The World Health Organization marked a grim milestone Thursday in the biggest-ever Ebola outbreak, estimating that the virus had killed over 10,000 people, mostly in the West African nations of Guinea, Liberia and Sierra Leone.
Fifteen other Ebola deaths have also occurred in Mali, Nigeria and the United States.
When Ebola was first detected in March 2014 in Guinea’s forest, officials assumed the deadly virus could quickly be stamped out, just as it had in more than two dozen previous outbreaks, mostly in central and eastern Africa. But health officials now acknowledge they were too slow to respond to this emergency, allowing Ebola to cross porous borders in a region where broken health systems were unable to stop its spread.
A huge global response — including soldiers sent by Britain, the U.S. and other nations — has slowed the deaths from Ebola dramatically, especially Liberia, but the virus appears stubbornly entrenched in parts of Guinea and Sierra Leone, where health officials are still reporting flare-ups and resistance to infection control measures.
A look at the Ebola outbreak:
World Health Emergency
WHO declared Ebola an international health emergency in August — but critics have slammed the agency for waiting until there were nearly 1,000 deaths to do so, even in the face of repeated and urgent warnings from aid groups on the ground. WHO recently announced it was forming an independent expert panel to assess its response. Ebola cases also emerged elsewhere in Africa, including Nigeria, Senegal and Mali, and small outbreaks later spread to the U.S. and Spain.
Where Things Stand: Liberia
Liberia, once the hardest-hit country in the Ebola outbreak, released its last Ebola patient on March 5. It has now begun a 42-day countdown and if no new cases are found in that period, it will be declared Ebola-free according to WHO standards. To mark the epidemic’s downturn, Liberian President Ellen Johnson-Sirleaf re-opened the country’s borders with neighboring countries. Ambulances in Liberia have also been dispatched to help stop Ebola in Sierra Leone and the government recently bought a 25-acre plot of land outside the capital to bury Ebola victims.
Where Things Stand: Guinea and Sierra Leonne
Both Guinea and Sierra Leone are still reporting dozens of new cases every week and the number of Ebola deaths taking place outside of hospitals remains high, suggesting that people are wary of seeking help or are hiding cases. Additionally, health officials say many of the new Ebola cases are not linked to other known cases — meaning they aren’t a known contact of an Ebola patient. This is “indicative of significant challenges in terms of contact tracing and community engagement,” according to the WHO. In both countries there are still regular attacks against Western aid workers and officials are unable to track where the Ebola virus is spreading.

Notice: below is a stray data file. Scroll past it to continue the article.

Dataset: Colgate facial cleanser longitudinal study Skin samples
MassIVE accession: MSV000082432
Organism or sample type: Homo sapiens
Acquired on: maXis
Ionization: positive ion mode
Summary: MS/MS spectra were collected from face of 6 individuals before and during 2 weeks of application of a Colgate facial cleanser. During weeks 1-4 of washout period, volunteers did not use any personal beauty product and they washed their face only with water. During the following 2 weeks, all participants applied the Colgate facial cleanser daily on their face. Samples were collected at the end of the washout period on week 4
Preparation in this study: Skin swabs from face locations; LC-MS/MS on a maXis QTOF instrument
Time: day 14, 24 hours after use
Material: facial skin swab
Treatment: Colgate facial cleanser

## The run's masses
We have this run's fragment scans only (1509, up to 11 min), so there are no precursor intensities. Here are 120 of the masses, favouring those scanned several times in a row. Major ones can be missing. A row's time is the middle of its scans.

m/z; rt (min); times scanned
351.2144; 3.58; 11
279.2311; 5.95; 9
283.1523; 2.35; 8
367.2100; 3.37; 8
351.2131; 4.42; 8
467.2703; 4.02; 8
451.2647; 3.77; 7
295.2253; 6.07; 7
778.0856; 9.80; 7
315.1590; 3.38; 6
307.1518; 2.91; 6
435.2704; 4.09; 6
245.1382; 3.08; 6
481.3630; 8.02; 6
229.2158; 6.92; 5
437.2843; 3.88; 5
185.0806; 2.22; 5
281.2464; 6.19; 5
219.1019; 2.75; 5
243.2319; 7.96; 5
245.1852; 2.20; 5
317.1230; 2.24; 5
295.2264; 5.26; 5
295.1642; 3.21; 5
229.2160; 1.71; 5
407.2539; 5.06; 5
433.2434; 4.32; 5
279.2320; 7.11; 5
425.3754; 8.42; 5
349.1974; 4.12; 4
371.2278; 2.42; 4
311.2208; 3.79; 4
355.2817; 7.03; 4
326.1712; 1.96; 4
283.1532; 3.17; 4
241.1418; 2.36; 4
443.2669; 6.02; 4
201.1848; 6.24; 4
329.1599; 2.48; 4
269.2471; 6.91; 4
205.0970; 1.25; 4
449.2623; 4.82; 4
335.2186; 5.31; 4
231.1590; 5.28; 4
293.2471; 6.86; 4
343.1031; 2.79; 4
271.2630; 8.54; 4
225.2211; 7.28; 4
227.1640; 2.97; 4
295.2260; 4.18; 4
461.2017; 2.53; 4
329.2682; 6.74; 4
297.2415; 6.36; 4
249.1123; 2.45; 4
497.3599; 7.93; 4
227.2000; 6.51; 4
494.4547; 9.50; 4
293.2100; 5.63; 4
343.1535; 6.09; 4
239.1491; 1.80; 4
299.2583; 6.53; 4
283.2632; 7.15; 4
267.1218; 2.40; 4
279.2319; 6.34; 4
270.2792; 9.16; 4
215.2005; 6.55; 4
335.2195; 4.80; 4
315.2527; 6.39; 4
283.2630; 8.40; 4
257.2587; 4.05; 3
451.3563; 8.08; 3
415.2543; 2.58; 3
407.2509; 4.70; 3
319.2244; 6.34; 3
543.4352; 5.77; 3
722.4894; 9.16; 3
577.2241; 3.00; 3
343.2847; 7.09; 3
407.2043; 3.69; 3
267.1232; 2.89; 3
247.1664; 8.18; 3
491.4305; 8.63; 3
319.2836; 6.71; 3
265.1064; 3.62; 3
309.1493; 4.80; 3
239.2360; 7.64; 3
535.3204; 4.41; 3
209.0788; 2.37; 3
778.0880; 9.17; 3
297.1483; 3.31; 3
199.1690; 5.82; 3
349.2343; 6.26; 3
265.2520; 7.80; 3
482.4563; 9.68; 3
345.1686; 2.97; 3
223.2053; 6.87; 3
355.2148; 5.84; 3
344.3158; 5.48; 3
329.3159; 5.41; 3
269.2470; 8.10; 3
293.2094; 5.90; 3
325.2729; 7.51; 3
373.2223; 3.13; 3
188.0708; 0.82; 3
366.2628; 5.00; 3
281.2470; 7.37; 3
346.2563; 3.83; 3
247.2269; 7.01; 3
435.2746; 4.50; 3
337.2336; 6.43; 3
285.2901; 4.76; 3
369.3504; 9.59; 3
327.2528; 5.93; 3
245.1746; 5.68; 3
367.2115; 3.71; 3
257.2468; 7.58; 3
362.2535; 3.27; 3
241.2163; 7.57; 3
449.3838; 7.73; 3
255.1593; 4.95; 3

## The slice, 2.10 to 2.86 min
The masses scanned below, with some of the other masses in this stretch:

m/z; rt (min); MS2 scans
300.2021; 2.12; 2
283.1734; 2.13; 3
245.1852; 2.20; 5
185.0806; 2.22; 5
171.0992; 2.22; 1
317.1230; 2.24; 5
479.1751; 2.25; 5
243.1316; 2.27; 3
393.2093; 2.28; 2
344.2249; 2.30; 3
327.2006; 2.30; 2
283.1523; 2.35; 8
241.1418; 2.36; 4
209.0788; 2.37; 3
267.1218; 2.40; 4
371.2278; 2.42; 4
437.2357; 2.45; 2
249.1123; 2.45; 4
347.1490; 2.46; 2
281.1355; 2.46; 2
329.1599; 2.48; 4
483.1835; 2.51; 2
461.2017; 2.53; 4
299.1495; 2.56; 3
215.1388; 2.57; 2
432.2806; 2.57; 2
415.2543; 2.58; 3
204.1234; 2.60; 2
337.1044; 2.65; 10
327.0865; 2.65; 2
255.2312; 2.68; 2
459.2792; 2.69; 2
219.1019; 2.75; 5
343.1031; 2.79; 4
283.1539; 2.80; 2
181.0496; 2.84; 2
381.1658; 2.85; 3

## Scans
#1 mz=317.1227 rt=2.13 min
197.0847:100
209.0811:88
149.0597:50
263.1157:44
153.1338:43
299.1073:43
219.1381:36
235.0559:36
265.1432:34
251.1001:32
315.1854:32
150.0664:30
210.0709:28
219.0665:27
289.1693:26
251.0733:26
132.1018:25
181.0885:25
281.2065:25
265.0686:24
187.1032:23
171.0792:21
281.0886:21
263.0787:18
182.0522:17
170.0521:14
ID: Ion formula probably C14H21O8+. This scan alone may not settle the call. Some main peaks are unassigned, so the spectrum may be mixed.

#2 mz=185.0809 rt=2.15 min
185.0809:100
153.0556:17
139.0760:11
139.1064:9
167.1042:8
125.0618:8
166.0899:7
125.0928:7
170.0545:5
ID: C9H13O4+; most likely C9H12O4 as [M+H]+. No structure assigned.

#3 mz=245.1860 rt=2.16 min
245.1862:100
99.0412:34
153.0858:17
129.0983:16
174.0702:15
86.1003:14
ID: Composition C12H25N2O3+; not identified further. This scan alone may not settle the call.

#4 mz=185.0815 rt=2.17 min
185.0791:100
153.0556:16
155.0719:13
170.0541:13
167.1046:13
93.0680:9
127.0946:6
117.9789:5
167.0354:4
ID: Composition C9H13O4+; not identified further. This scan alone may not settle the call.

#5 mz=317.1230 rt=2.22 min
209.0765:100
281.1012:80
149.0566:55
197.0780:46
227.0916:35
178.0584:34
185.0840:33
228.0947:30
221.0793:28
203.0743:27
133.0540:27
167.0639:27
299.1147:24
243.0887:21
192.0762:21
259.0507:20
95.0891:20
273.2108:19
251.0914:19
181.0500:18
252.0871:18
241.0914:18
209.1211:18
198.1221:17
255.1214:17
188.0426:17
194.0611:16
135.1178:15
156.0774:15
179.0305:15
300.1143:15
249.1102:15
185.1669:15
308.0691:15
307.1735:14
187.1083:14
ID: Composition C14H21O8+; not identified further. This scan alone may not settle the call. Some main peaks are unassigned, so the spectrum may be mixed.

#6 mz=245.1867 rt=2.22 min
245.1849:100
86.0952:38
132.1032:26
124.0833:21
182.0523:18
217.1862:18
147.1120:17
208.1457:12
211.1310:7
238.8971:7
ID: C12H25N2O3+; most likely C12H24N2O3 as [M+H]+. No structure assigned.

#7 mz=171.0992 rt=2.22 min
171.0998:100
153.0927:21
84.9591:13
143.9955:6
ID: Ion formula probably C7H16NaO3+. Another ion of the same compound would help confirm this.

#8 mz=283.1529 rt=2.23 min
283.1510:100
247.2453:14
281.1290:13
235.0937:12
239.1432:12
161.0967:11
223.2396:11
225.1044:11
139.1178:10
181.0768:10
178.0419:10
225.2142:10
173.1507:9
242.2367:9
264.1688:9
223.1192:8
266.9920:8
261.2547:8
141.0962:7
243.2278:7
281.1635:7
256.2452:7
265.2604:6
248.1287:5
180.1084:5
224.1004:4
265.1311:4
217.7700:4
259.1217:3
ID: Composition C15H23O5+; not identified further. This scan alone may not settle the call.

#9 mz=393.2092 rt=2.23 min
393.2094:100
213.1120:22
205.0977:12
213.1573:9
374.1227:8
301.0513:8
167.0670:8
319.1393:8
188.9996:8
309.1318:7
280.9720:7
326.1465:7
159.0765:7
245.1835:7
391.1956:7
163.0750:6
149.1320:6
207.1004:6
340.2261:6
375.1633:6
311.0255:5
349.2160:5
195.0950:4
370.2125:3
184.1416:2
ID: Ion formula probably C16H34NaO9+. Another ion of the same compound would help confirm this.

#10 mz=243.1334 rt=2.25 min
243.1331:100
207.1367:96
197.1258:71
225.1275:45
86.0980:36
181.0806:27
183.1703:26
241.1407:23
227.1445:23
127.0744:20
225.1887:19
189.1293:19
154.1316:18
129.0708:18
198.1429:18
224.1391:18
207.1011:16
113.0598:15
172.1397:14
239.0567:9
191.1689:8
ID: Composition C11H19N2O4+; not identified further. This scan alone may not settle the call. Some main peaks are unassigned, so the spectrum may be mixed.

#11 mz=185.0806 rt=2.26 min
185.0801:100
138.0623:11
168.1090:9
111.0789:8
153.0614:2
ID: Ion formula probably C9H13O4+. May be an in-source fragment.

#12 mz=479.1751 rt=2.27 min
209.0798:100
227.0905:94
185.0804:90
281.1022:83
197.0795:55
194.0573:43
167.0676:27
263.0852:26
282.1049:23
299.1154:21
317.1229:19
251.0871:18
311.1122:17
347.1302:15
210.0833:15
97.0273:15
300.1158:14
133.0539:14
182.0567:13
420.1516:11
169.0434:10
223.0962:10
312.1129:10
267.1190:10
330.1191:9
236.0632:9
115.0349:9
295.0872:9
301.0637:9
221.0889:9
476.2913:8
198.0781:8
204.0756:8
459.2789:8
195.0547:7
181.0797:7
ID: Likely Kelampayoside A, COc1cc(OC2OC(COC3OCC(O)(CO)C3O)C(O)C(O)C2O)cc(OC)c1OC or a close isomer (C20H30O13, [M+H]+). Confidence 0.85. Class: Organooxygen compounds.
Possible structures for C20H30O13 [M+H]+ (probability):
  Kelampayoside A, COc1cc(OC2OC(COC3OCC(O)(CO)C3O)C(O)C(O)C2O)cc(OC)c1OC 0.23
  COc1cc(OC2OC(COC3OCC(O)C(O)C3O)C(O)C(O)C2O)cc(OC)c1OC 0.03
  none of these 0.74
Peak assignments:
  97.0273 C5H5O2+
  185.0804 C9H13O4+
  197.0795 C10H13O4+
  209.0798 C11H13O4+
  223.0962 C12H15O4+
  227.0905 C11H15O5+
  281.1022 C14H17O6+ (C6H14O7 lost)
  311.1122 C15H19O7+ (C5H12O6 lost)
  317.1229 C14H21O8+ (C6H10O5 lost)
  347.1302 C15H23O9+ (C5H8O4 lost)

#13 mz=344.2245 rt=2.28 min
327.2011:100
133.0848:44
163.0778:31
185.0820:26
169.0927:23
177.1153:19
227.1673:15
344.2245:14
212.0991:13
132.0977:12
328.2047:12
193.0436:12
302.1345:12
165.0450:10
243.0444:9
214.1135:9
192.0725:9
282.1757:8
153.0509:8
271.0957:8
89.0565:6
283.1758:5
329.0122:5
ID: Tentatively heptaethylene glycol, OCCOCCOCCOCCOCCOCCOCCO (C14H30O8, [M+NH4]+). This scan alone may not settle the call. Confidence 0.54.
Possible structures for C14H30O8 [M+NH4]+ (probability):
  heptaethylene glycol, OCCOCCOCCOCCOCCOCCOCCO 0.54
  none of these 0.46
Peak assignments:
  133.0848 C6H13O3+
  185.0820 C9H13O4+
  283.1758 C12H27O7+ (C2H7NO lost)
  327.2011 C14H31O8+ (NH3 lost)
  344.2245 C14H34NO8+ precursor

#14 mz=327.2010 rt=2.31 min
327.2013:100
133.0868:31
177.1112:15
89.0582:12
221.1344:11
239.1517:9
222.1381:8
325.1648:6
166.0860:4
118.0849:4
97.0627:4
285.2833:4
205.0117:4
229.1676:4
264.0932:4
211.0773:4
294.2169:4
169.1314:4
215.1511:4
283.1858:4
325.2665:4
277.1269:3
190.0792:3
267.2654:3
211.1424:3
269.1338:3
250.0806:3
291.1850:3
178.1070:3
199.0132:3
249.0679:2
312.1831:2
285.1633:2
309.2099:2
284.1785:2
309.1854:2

Health officials have warned that the threat of Ebola will remain extremely high until the number of cases is brought to zero. While significant progress has been made towards slowing the rate of new infections, there are now new challenges facing the Ebola response.
The Secretary-General’s Special Envoy on Ebola, Dr. David Nabarro, recently told the UN General Assembly that the final phase of “getting to zero” cases may well be the hardest, saying the hunt to track down the virus is “like looking for needles in haystacks.” Having strong surveillance capabilities on the ground to identify people with Ebola, to confirm diagnosis, to quickly arrangement arrange effective treatment, to identify people that are their contacts and to keep those people under review for 21 days “is a really difficult task,” he said.
The WHO also noted that West Africa’s upcoming rainy season — beginning in April — may make it even more difficult to get into remote areas. Last year’s rainy season was when Ebola began to explode, but experts are still not sure why.
A Leap Ahead For Vaccines
The outbreak has had one silver lining — it has sped up the development of Ebola vaccines and treatments, something researchers have been working on for years.
WHO and its partners have already started testing two experimental shots, including a recently launched large-scale study to see if a vaccine can help protect people already exposed to the lethal virus but who haven’t yet developed the disease. Even though the vaccine may come too late to make a difference to this Ebola outbreak, it could prove invaluable later.
“An effective vaccine to control current flare-ups could be the game-changer to finally end this epidemic and an insurance policy for any future ones,” said Dr. Marie-Paule Kieny, who leads the Ebola Research and Development effort at WHO. She noted that if a vaccine is found to be effective, it would be “the first preventive tool against Ebola in history.”